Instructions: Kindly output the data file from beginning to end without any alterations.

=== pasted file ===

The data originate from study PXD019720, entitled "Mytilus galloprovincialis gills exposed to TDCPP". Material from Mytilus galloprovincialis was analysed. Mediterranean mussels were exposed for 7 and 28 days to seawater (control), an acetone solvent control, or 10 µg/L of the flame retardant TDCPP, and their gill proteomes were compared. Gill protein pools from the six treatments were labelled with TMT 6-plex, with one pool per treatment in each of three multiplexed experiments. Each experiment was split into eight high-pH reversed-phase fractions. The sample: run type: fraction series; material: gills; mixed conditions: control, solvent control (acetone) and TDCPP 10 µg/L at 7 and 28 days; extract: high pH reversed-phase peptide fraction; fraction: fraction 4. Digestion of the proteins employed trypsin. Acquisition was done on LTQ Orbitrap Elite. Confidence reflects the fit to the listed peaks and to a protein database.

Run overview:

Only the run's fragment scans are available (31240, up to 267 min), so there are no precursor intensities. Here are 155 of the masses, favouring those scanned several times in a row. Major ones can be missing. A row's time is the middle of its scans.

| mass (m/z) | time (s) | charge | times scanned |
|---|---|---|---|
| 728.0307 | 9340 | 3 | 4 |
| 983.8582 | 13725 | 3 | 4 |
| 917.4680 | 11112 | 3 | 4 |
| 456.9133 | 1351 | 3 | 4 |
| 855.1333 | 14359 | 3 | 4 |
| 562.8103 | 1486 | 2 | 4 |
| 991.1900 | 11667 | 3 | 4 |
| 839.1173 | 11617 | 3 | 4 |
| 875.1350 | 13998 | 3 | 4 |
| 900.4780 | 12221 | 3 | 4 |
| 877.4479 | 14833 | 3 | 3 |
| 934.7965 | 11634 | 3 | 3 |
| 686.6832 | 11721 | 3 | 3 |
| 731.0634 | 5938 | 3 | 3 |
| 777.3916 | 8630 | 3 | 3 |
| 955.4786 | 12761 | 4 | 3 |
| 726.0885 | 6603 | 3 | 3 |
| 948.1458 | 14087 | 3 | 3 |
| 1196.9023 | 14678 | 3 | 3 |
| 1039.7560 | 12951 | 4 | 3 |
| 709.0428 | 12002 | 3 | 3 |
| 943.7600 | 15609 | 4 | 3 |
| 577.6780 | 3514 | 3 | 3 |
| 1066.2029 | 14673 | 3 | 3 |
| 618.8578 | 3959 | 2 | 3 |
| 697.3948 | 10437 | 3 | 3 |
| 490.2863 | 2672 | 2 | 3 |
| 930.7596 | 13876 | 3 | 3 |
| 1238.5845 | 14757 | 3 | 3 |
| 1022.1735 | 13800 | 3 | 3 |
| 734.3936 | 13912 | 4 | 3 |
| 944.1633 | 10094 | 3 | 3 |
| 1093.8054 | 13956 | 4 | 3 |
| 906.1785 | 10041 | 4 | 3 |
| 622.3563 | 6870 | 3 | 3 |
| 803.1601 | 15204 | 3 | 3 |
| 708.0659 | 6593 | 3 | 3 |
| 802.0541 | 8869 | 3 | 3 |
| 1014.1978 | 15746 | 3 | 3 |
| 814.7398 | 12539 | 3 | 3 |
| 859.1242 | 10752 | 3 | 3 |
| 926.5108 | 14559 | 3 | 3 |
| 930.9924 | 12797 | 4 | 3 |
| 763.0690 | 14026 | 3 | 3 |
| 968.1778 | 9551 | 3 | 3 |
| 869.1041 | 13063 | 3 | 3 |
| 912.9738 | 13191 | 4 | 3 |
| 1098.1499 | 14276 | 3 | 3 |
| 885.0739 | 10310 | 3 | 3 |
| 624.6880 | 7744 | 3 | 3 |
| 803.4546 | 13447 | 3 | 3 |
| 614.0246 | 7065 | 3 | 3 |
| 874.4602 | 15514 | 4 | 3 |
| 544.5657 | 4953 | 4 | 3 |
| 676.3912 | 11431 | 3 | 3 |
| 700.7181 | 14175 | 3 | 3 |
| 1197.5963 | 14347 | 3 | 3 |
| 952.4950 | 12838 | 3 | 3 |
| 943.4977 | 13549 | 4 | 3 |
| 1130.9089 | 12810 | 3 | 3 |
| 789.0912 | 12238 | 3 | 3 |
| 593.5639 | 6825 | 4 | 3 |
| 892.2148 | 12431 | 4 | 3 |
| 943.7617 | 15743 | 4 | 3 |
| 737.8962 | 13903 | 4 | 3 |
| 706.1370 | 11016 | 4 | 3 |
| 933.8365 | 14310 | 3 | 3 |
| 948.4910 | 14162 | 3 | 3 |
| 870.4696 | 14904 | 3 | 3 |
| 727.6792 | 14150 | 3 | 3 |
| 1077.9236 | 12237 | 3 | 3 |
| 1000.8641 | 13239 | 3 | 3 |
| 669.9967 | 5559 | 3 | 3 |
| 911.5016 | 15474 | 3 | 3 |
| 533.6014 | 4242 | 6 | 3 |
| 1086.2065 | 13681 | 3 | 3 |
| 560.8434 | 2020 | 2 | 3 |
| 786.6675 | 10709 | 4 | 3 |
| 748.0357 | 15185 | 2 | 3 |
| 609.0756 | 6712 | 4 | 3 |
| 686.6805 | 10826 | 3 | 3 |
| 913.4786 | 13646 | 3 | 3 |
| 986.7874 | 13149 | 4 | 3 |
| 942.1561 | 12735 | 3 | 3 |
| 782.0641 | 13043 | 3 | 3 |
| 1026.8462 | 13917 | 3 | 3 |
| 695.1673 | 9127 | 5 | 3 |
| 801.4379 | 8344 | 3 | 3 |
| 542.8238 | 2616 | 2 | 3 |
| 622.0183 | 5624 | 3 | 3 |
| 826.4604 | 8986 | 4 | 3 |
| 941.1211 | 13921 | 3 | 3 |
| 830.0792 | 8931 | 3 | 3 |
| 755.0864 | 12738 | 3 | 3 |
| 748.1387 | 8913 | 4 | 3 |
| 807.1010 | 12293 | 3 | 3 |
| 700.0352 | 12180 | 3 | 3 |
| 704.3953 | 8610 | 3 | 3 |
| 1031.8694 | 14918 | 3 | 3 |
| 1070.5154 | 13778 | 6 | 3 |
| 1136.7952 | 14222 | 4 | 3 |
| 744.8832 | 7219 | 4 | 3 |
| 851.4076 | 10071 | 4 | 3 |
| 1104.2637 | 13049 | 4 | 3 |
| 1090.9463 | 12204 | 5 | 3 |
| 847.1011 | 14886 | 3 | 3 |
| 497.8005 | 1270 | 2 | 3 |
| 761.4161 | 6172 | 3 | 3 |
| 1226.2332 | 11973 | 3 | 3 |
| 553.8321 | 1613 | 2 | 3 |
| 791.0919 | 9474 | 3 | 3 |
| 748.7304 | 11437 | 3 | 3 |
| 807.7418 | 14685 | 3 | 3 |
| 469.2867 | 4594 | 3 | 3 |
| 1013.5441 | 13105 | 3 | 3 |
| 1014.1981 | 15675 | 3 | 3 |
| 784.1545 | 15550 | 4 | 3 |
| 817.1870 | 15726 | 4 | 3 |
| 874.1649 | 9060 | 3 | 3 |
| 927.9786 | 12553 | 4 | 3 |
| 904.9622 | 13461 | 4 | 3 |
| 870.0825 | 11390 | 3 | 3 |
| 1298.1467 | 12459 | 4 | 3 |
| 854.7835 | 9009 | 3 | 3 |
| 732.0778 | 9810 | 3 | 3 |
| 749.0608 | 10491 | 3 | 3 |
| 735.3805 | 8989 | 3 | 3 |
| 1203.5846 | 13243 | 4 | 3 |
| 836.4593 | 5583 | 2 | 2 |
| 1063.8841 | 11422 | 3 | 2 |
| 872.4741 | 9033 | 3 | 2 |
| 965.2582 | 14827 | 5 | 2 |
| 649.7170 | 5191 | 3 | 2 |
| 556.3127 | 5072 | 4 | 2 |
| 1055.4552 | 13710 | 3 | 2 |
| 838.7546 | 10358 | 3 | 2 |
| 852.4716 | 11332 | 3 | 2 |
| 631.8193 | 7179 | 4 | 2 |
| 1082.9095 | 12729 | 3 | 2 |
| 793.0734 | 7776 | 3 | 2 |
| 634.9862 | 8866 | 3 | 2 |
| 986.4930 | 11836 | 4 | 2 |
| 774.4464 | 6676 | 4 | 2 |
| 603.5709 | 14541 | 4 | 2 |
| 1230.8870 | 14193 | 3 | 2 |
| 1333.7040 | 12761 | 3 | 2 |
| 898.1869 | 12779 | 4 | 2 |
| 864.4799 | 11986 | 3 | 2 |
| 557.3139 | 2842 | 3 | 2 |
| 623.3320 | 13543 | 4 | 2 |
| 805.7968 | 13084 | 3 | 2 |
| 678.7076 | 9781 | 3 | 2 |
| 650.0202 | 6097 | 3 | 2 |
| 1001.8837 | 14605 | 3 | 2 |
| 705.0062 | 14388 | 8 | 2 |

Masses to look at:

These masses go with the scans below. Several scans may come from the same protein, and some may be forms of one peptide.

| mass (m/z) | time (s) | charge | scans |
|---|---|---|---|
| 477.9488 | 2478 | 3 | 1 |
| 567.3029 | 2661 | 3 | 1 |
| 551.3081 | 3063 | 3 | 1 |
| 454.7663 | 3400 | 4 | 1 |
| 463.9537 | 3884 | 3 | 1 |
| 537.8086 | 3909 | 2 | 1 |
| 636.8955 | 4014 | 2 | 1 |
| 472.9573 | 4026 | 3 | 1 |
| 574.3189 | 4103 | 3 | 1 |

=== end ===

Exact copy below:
The data originate from study PXD019720, entitled "Mytilus galloprovincialis gills exposed to TDCPP". Material from Mytilus galloprovincialis was analysed. Mediterranean mussels were exposed for 7 and 28 days to seawater (control), an acetone solvent control, or 10 µg/L of the flame retardant TDCPP, and their gill proteomes were compared. Gill protein pools from the six treatments were labelled with TMT 6-plex, with one pool per treatment in each of three multiplexed experiments. Each experiment was split into eight high-pH reversed-phase fractions. The sample: run type: fraction series; material: gills; mixed conditions: control, solvent control (acetone) and TDCPP 10 µg/L at 7 and 28 days; extract: high pH reversed-phase peptide fraction; fraction: fraction 4. Digestion of the proteins employed trypsin. Acquisition was done on LTQ Orbitrap Elite. Confidence reflects the fit to the listed peaks and to a protein database.

Run overview:

Only the run's fragment scans are available (31240, up to 267 min), so there are no precursor intensities. Here are 155 of the masses, favouring those scanned several times in a row. Major ones can be missing. A row's time is the middle of its scans.

| mass (m/z) | time (s) | charge | times scanned |
|---|---|---|---|
| 728.0307 | 9340 | 3 | 4 |
| 983.8582 | 13725 | 3 | 4 |
| 917.4680 | 11112 | 3 | 4 |
| 456.9133 | 1351 | 3 | 4 |
| 855.1333 | 14359 | 3 | 4 |
| 562.8103 | 1486 | 2 | 4 |
| 991.1900 | 11667 | 3 | 4 |
| 839.1173 | 11617 | 3 | 4 |
| 875.1350 | 13998 | 3 | 4 |
| 900.4780 | 12221 | 3 | 4 |
| 877.4479 | 14833 | 3 | 3 |
| 934.7965 | 11634 | 3 | 3 |
| 686.6832 | 11721 | 3 | 3 |
| 731.0634 | 5938 | 3 | 3 |
| 777.3916 | 8630 | 3 | 3 |
| 955.4786 | 12761 | 4 | 3 |
| 726.0885 | 6603 | 3 | 3 |
| 948.1458 | 14087 | 3 | 3 |
| 1196.9023 | 14678 | 3 | 3 |
| 1039.7560 | 12951 | 4 | 3 |
| 709.0428 | 12002 | 3 | 3 |
| 943.7600 | 15609 | 4 | 3 |
| 577.6780 | 3514 | 3 | 3 |
| 1066.2029 | 14673 | 3 | 3 |
| 618.8578 | 3959 | 2 | 3 |
| 697.3948 | 10437 | 3 | 3 |
| 490.2863 | 2672 | 2 | 3 |
| 930.7596 | 13876 | 3 | 3 |
| 1238.5845 | 14757 | 3 | 3 |
| 1022.1735 | 13800 | 3 | 3 |
| 734.3936 | 13912 | 4 | 3 |
| 944.1633 | 10094 | 3 | 3 |
| 1093.8054 | 13956 | 4 | 3 |
| 906.1785 | 10041 | 4 | 3 |
| 622.3563 | 6870 | 3 | 3 |
| 803.1601 | 15204 | 3 | 3 |
| 708.0659 | 6593 | 3 | 3 |
| 802.0541 | 8869 | 3 | 3 |
| 1014.1978 | 15746 | 3 | 3 |
| 814.7398 | 12539 | 3 | 3 |
| 859.1242 | 10752 | 3 | 3 |
| 926.5108 | 14559 | 3 | 3 |
| 930.9924 | 12797 | 4 | 3 |
| 763.0690 | 14026 | 3 | 3 |
| 968.1778 | 9551 | 3 | 3 |
| 869.1041 | 13063 | 3 | 3 |
| 912.9738 | 13191 | 4 | 3 |
| 1098.1499 | 14276 | 3 | 3 |
| 885.0739 | 10310 | 3 | 3 |
| 624.6880 | 7744 | 3 | 3 |
| 803.4546 | 13447 | 3 | 3 |
| 614.0246 | 7065 | 3 | 3 |
| 874.4602 | 15514 | 4 | 3 |
| 544.5657 | 4953 | 4 | 3 |
| 676.3912 | 11431 | 3 | 3 |
| 700.7181 | 14175 | 3 | 3 |
| 1197.5963 | 14347 | 3 | 3 |
| 952.4950 | 12838 | 3 | 3 |
| 943.4977 | 13549 | 4 | 3 |
| 1130.9089 | 12810 | 3 | 3 |
| 789.0912 | 12238 | 3 | 3 |
| 593.5639 | 6825 | 4 | 3 |
| 892.2148 | 12431 | 4 | 3 |
| 943.7617 | 15743 | 4 | 3 |
| 737.8962 | 13903 | 4 | 3 |
| 706.1370 | 11016 | 4 | 3 |
| 933.8365 | 14310 | 3 | 3 |
| 948.4910 | 14162 | 3 | 3 |
| 870.4696 | 14904 | 3 | 3 |
| 727.6792 | 14150 | 3 | 3 |
| 1077.9236 | 12237 | 3 | 3 |
| 1000.8641 | 13239 | 3 | 3 |
| 669.9967 | 5559 | 3 | 3 |
| 911.5016 | 15474 | 3 | 3 |
| 533.6014 | 4242 | 6 | 3 |
| 1086.2065 | 13681 | 3 | 3 |
| 560.8434 | 2020 | 2 | 3 |
| 786.6675 | 10709 | 4 | 3 |
| 748.0357 | 15185 | 2 | 3 |
| 609.0756 | 6712 | 4 | 3 |
| 686.6805 | 10826 | 3 | 3 |
| 913.4786 | 13646 | 3 | 3 |
| 986.7874 | 13149 | 4 | 3 |
| 942.1561 | 12735 | 3 | 3 |
| 782.0641 | 13043 | 3 | 3 |
| 1026.8462 | 13917 | 3 | 3 |
| 695.1673 | 9127 | 5 | 3 |
| 801.4379 | 8344 | 3 | 3 |
| 542.8238 | 2616 | 2 | 3 |
| 622.0183 | 5624 | 3 | 3 |
| 826.4604 | 8986 | 4 | 3 |
| 941.1211 | 13921 | 3 | 3 |
| 830.0792 | 8931 | 3 | 3 |
| 755.0864 | 12738 | 3 | 3 |
| 748.1387 | 8913 | 4 | 3 |
| 807.1010 | 12293 | 3 | 3 |
| 700.0352 | 12180 | 3 | 3 |
| 704.3953 | 8610 | 3 | 3 |
| 1031.8694 | 14918 | 3 | 3 |
| 1070.5154 | 13778 | 6 | 3 |
| 1136.7952 | 14222 | 4 | 3 |
| 744.8832 | 7219 | 4 | 3 |
| 851.4076 | 10071 | 4 | 3 |
| 1104.2637 | 13049 | 4 | 3 |
| 1090.9463 | 12204 | 5 | 3 |
| 847.1011 | 14886 | 3 | 3 |
| 497.8005 | 1270 | 2 | 3 |
| 761.4161 | 6172 | 3 | 3 |
| 1226.2332 | 11973 | 3 | 3 |
| 553.8321 | 1613 | 2 | 3 |
| 791.0919 | 9474 | 3 | 3 |
| 748.7304 | 11437 | 3 | 3 |
| 807.7418 | 14685 | 3 | 3 |
| 469.2867 | 4594 | 3 | 3 |
| 1013.5441 | 13105 | 3 | 3 |
| 1014.1981 | 15675 | 3 | 3 |
| 784.1545 | 15550 | 4 | 3 |
| 817.1870 | 15726 | 4 | 3 |
| 874.1649 | 9060 | 3 | 3 |
| 927.9786 | 12553 | 4 | 3 |
| 904.9622 | 13461 | 4 | 3 |
| 870.0825 | 11390 | 3 | 3 |
| 1298.1467 | 12459 | 4 | 3 |
| 854.7835 | 9009 | 3 | 3 |
| 732.0778 | 9810 | 3 | 3 |
| 749.0608 | 10491 | 3 | 3 |
| 735.3805 | 8989 | 3 | 3 |
| 1203.5846 | 13243 | 4 | 3 |
| 836.4593 | 5583 | 2 | 2 |
| 1063.8841 | 11422 | 3 | 2 |
| 872.4741 | 9033 | 3 | 2 |
| 965.2582 | 14827 | 5 | 2 |
| 649.7170 | 5191 | 3 | 2 |
| 556.3127 | 5072 | 4 | 2 |
| 1055.4552 | 13710 | 3 | 2 |
| 838.7546 | 10358 | 3 | 2 |
| 852.4716 | 11332 | 3 | 2 |
| 631.8193 | 7179 | 4 | 2 |
| 1082.9095 | 12729 | 3 | 2 |
| 793.0734 | 7776 | 3 | 2 |
| 634.9862 | 8866 | 3 | 2 |
| 986.4930 | 11836 | 4 | 2 |
| 774.4464 | 6676 | 4 | 2 |
| 603.5709 | 14541 | 4 | 2 |
| 1230.8870 | 14193 | 3 | 2 |
| 1333.7040 | 12761 | 3 | 2 |
| 898.1869 | 12779 | 4 | 2 |
| 864.4799 | 11986 | 3 | 2 |
| 557.3139 | 2842 | 3 | 2 |
| 623.3320 | 13543 | 4 | 2 |
| 805.7968 | 13084 | 3 | 2 |
| 678.7076 | 9781 | 3 | 2 |
| 650.0202 | 6097 | 3 | 2 |
| 1001.8837 | 14605 | 3 | 2 |
| 705.0062 | 14388 | 8 | 2 |

Masses to look at:

These masses go with the scans below. Several scans may come from the same protein, and some may be forms of one peptide.

| mass (m/z) | time (s) | charge | scans |
|---|---|---|---|
| 477.9488 | 2478 | 3 | 1 |
| 567.3029 | 2661 | 3 | 1 |
| 551.3081 | 3063 | 3 | 1 |
| 454.7663 | 3400 | 4 | 1 |
| 463.9537 | 3884 | 3 | 1 |
| 537.8086 | 3909 | 2 | 1 |
| 636.8955 | 4014 | 2 | 1 |
| 472.9573 | 4026 | 3 | 1 |
| 574.3189 | 4103 | 3 | 1 |